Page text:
Anyone involved in admissions or graduate recruitment in ecology will be familiar with the stereotypical opening of the personal statement:
“When I was a child, I loved to play outside in nature. I watched the birds and the insects and the flowers and I knew that I wanted to spend my life studying them.”
Something along these lines opens the majority of the applications I read each year. Perhaps for some it’s actually true, though I suspect that most are teleological. Either the author is trying to convince me, or has already convinced themselves, that the whole direction of their life has been moving steadily and inexorably towards ecological research from their very first awakenings of consciousness.* Who am I, hard-hearted cynic, to stand in the way of manifest destiny?
Why am I so sceptical? I too am passionate about nature. I genuinely love being outdoors, collecting data, or simply observing natural systems and trying to figure out how they work. I grew up in the countryside and was most at peace when taking my dog for long walks through the fields and woodland or climbing trees. This bucolic upbringing is bound to have had a lasting influence on my chosen direction in life.
And yet… the evidence for a similar effect isn’t there from anyone else in the village, other than those who have continued on the family farm, for whom options were more limited. My siblings and friends from childhood include a doctor, dinner lady, teacher, policeman… none of whom are remotely associated with nature. There is one other academic, my older brother, who actually works on wood, or more strictly cellulose. That said, he’s a materials scientist and predominantly investigates its structural properties in the lab. He might enjoy long walks but he’s not an ecologist.**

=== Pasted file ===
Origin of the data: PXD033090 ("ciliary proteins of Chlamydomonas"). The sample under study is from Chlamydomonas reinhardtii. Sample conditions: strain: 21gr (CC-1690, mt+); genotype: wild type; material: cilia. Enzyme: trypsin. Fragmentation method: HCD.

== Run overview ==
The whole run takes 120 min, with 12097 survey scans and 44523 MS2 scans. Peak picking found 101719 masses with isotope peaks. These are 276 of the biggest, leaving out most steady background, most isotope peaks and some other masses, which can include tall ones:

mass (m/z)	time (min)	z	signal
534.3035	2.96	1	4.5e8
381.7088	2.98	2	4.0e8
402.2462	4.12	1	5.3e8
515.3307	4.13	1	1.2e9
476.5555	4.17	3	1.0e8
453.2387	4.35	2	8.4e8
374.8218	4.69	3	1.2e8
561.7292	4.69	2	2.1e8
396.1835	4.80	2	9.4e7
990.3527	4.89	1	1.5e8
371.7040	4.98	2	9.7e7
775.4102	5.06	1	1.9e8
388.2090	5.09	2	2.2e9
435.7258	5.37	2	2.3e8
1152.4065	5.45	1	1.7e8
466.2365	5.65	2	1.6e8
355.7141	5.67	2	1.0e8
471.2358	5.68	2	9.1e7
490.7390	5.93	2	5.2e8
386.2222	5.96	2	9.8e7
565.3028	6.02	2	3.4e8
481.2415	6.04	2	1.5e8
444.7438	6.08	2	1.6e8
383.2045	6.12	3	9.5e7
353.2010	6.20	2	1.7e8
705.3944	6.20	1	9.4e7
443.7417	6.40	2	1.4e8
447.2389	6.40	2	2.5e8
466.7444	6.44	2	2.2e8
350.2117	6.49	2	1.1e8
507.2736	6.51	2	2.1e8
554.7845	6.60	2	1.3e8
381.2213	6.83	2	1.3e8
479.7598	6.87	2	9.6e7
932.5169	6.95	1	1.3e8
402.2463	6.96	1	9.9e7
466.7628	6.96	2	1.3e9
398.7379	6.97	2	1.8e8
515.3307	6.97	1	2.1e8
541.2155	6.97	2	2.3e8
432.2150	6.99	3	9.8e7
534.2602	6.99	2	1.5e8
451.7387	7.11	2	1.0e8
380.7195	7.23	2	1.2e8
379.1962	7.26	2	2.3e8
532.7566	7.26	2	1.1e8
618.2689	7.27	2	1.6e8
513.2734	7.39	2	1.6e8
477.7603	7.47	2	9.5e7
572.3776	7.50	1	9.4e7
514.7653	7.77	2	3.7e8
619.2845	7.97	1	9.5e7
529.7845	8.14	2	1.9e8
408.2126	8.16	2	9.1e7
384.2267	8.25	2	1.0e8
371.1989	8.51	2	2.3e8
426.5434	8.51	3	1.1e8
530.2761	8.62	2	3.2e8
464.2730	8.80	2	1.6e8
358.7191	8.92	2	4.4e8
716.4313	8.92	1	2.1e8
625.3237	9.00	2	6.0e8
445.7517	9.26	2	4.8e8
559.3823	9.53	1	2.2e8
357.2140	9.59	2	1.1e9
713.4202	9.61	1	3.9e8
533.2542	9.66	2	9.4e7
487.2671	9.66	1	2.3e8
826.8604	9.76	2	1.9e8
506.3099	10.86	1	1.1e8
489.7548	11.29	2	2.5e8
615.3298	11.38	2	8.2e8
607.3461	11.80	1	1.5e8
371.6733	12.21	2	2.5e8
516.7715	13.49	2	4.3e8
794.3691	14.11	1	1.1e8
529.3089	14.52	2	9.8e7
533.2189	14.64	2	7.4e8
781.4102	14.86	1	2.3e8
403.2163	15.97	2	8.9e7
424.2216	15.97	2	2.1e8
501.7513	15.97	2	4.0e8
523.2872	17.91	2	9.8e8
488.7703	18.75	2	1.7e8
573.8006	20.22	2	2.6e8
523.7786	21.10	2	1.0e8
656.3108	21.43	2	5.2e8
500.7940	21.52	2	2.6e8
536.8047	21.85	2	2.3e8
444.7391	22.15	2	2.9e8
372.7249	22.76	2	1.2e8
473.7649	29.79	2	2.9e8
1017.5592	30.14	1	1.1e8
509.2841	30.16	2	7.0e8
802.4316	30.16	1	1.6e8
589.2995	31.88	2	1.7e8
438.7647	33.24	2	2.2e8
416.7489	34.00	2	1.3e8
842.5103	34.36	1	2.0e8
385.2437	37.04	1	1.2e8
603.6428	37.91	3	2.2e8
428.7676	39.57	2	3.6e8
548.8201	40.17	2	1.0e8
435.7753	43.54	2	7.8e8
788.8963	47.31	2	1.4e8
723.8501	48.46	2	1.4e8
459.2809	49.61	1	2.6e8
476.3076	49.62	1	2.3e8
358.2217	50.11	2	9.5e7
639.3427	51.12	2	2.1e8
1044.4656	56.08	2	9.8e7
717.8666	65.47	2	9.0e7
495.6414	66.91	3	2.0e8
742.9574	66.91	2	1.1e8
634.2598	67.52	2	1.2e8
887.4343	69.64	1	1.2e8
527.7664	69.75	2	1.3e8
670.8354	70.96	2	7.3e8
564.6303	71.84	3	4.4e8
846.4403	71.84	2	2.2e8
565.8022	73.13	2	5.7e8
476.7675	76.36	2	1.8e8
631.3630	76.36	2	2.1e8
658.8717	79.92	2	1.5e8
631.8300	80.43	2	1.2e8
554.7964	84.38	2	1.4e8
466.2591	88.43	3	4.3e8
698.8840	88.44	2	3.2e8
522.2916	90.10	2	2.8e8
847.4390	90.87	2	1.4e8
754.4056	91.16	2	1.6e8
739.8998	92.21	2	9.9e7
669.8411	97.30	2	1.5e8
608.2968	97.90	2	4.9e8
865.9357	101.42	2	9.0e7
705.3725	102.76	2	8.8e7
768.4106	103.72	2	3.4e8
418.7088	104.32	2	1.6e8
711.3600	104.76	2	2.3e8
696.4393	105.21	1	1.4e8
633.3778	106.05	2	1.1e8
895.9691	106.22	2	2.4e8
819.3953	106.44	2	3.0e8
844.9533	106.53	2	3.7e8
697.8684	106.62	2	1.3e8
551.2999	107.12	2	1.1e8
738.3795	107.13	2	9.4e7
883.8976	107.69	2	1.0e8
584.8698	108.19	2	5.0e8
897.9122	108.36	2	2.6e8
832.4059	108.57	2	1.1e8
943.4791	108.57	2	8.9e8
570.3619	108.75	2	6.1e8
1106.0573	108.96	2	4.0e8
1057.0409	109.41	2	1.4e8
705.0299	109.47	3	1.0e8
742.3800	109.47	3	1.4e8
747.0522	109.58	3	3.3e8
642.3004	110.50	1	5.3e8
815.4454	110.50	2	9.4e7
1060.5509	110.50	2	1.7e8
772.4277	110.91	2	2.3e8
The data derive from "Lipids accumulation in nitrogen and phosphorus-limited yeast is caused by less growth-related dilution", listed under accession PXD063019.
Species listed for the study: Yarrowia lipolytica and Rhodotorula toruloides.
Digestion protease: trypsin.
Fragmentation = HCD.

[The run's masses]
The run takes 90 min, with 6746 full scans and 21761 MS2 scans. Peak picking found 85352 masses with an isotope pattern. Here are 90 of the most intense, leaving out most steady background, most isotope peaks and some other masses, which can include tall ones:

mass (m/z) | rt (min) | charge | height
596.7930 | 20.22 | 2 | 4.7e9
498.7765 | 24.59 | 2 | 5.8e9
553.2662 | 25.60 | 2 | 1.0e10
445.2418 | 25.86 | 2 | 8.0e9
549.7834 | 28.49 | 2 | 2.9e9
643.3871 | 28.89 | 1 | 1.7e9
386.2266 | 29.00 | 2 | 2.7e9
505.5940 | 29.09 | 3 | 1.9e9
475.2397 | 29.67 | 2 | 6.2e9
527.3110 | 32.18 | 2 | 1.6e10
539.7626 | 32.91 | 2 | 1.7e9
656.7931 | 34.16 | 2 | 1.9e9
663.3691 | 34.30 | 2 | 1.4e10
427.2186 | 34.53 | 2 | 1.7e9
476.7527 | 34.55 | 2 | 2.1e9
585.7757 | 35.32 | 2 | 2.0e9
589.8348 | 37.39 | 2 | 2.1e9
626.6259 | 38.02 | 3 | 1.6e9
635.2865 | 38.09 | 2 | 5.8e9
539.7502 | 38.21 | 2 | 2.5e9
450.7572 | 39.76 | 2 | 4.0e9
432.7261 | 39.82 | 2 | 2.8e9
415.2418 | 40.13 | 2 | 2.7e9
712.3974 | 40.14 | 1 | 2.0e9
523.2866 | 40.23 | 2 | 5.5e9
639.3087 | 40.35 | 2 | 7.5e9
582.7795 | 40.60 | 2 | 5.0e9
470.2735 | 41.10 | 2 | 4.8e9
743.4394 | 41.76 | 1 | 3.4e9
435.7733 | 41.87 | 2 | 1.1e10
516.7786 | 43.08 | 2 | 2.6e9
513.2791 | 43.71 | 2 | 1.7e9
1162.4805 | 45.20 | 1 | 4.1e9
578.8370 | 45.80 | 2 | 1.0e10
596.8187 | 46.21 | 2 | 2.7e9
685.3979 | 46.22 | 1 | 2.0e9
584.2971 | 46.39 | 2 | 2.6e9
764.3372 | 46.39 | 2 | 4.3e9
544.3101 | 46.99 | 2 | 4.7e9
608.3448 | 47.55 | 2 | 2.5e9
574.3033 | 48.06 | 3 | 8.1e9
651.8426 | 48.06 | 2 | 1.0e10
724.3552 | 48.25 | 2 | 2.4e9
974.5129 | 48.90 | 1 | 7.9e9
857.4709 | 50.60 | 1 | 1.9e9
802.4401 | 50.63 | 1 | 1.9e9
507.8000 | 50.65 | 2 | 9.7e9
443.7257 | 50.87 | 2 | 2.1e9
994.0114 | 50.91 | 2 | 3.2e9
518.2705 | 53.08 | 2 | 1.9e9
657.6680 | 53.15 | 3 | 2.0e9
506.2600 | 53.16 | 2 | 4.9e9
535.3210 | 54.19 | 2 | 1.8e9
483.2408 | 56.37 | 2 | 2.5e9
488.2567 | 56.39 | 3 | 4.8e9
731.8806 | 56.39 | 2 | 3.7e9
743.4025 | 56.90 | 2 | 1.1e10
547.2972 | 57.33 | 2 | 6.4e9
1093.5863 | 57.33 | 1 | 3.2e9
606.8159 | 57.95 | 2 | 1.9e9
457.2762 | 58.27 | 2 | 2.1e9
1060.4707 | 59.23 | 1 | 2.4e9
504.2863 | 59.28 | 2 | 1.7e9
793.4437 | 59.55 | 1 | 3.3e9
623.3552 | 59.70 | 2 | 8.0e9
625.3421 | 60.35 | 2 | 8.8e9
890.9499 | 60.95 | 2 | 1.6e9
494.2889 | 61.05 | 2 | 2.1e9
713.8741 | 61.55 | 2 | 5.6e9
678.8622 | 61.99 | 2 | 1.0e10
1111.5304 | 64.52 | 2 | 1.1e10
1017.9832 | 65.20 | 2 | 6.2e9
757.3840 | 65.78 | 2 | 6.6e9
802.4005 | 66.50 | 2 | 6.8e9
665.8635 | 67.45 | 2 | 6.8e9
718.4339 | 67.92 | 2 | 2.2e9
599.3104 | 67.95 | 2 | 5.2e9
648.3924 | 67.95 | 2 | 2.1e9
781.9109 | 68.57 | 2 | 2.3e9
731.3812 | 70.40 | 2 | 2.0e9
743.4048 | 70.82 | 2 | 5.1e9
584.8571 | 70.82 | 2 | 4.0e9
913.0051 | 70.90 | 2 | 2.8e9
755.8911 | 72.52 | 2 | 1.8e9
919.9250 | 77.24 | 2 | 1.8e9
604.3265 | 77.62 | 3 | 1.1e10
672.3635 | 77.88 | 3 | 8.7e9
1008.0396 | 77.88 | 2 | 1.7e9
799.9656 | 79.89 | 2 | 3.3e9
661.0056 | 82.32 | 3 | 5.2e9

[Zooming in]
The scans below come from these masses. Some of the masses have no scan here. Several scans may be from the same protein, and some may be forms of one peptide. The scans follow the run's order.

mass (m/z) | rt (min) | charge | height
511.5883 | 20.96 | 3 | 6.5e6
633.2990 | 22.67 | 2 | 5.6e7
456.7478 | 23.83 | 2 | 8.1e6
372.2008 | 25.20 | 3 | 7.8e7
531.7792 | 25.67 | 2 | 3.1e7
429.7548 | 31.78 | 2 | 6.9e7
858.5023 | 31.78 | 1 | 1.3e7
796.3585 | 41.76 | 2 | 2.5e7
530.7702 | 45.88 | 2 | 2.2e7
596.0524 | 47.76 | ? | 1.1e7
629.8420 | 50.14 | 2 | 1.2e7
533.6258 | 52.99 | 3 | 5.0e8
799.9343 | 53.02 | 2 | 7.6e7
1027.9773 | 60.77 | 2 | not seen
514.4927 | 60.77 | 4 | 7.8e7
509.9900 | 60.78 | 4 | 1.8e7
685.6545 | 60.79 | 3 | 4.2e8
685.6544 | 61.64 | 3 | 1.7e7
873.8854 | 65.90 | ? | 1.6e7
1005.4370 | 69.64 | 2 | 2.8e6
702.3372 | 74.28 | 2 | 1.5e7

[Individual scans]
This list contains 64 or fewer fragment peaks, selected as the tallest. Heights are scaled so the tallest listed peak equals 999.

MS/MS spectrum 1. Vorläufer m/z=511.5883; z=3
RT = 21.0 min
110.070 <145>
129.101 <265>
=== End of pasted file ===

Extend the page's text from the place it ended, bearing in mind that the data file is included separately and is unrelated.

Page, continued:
There are other anecdotes I could pull together to tell a partial story. We did tie old wellies to a rope and throw them in a pond to try and catch newts. That probably happened a handful of times and I don’t recall ever reeling in anything but mud. I remember my father encouraging me to help in the vegetable garden, and the excitement at eating my first crop of radishes. They were to be my only harvest, and any further assistance was through compulsion. It may be true that I once took myself off into the woods in Germany, disappearing for a whole day to the great consternation of my parents, then casually strolling back into town at dusk as the search parties were being assembled. I wasn’t lost in the embrace of nature; I just wanted to get away from the family for a bit.
I could tell a different story, of the boy who came home from school every evening and promptly ran upstairs to play Sensible Soccer on his Amiga until his hands developed callouses. The child who lagged behind on family walks bleating about the imposition.*** A bookworm, happier sat indoors reading science fiction than out in the sunshine. All these would be equally accurate, if similarly selective.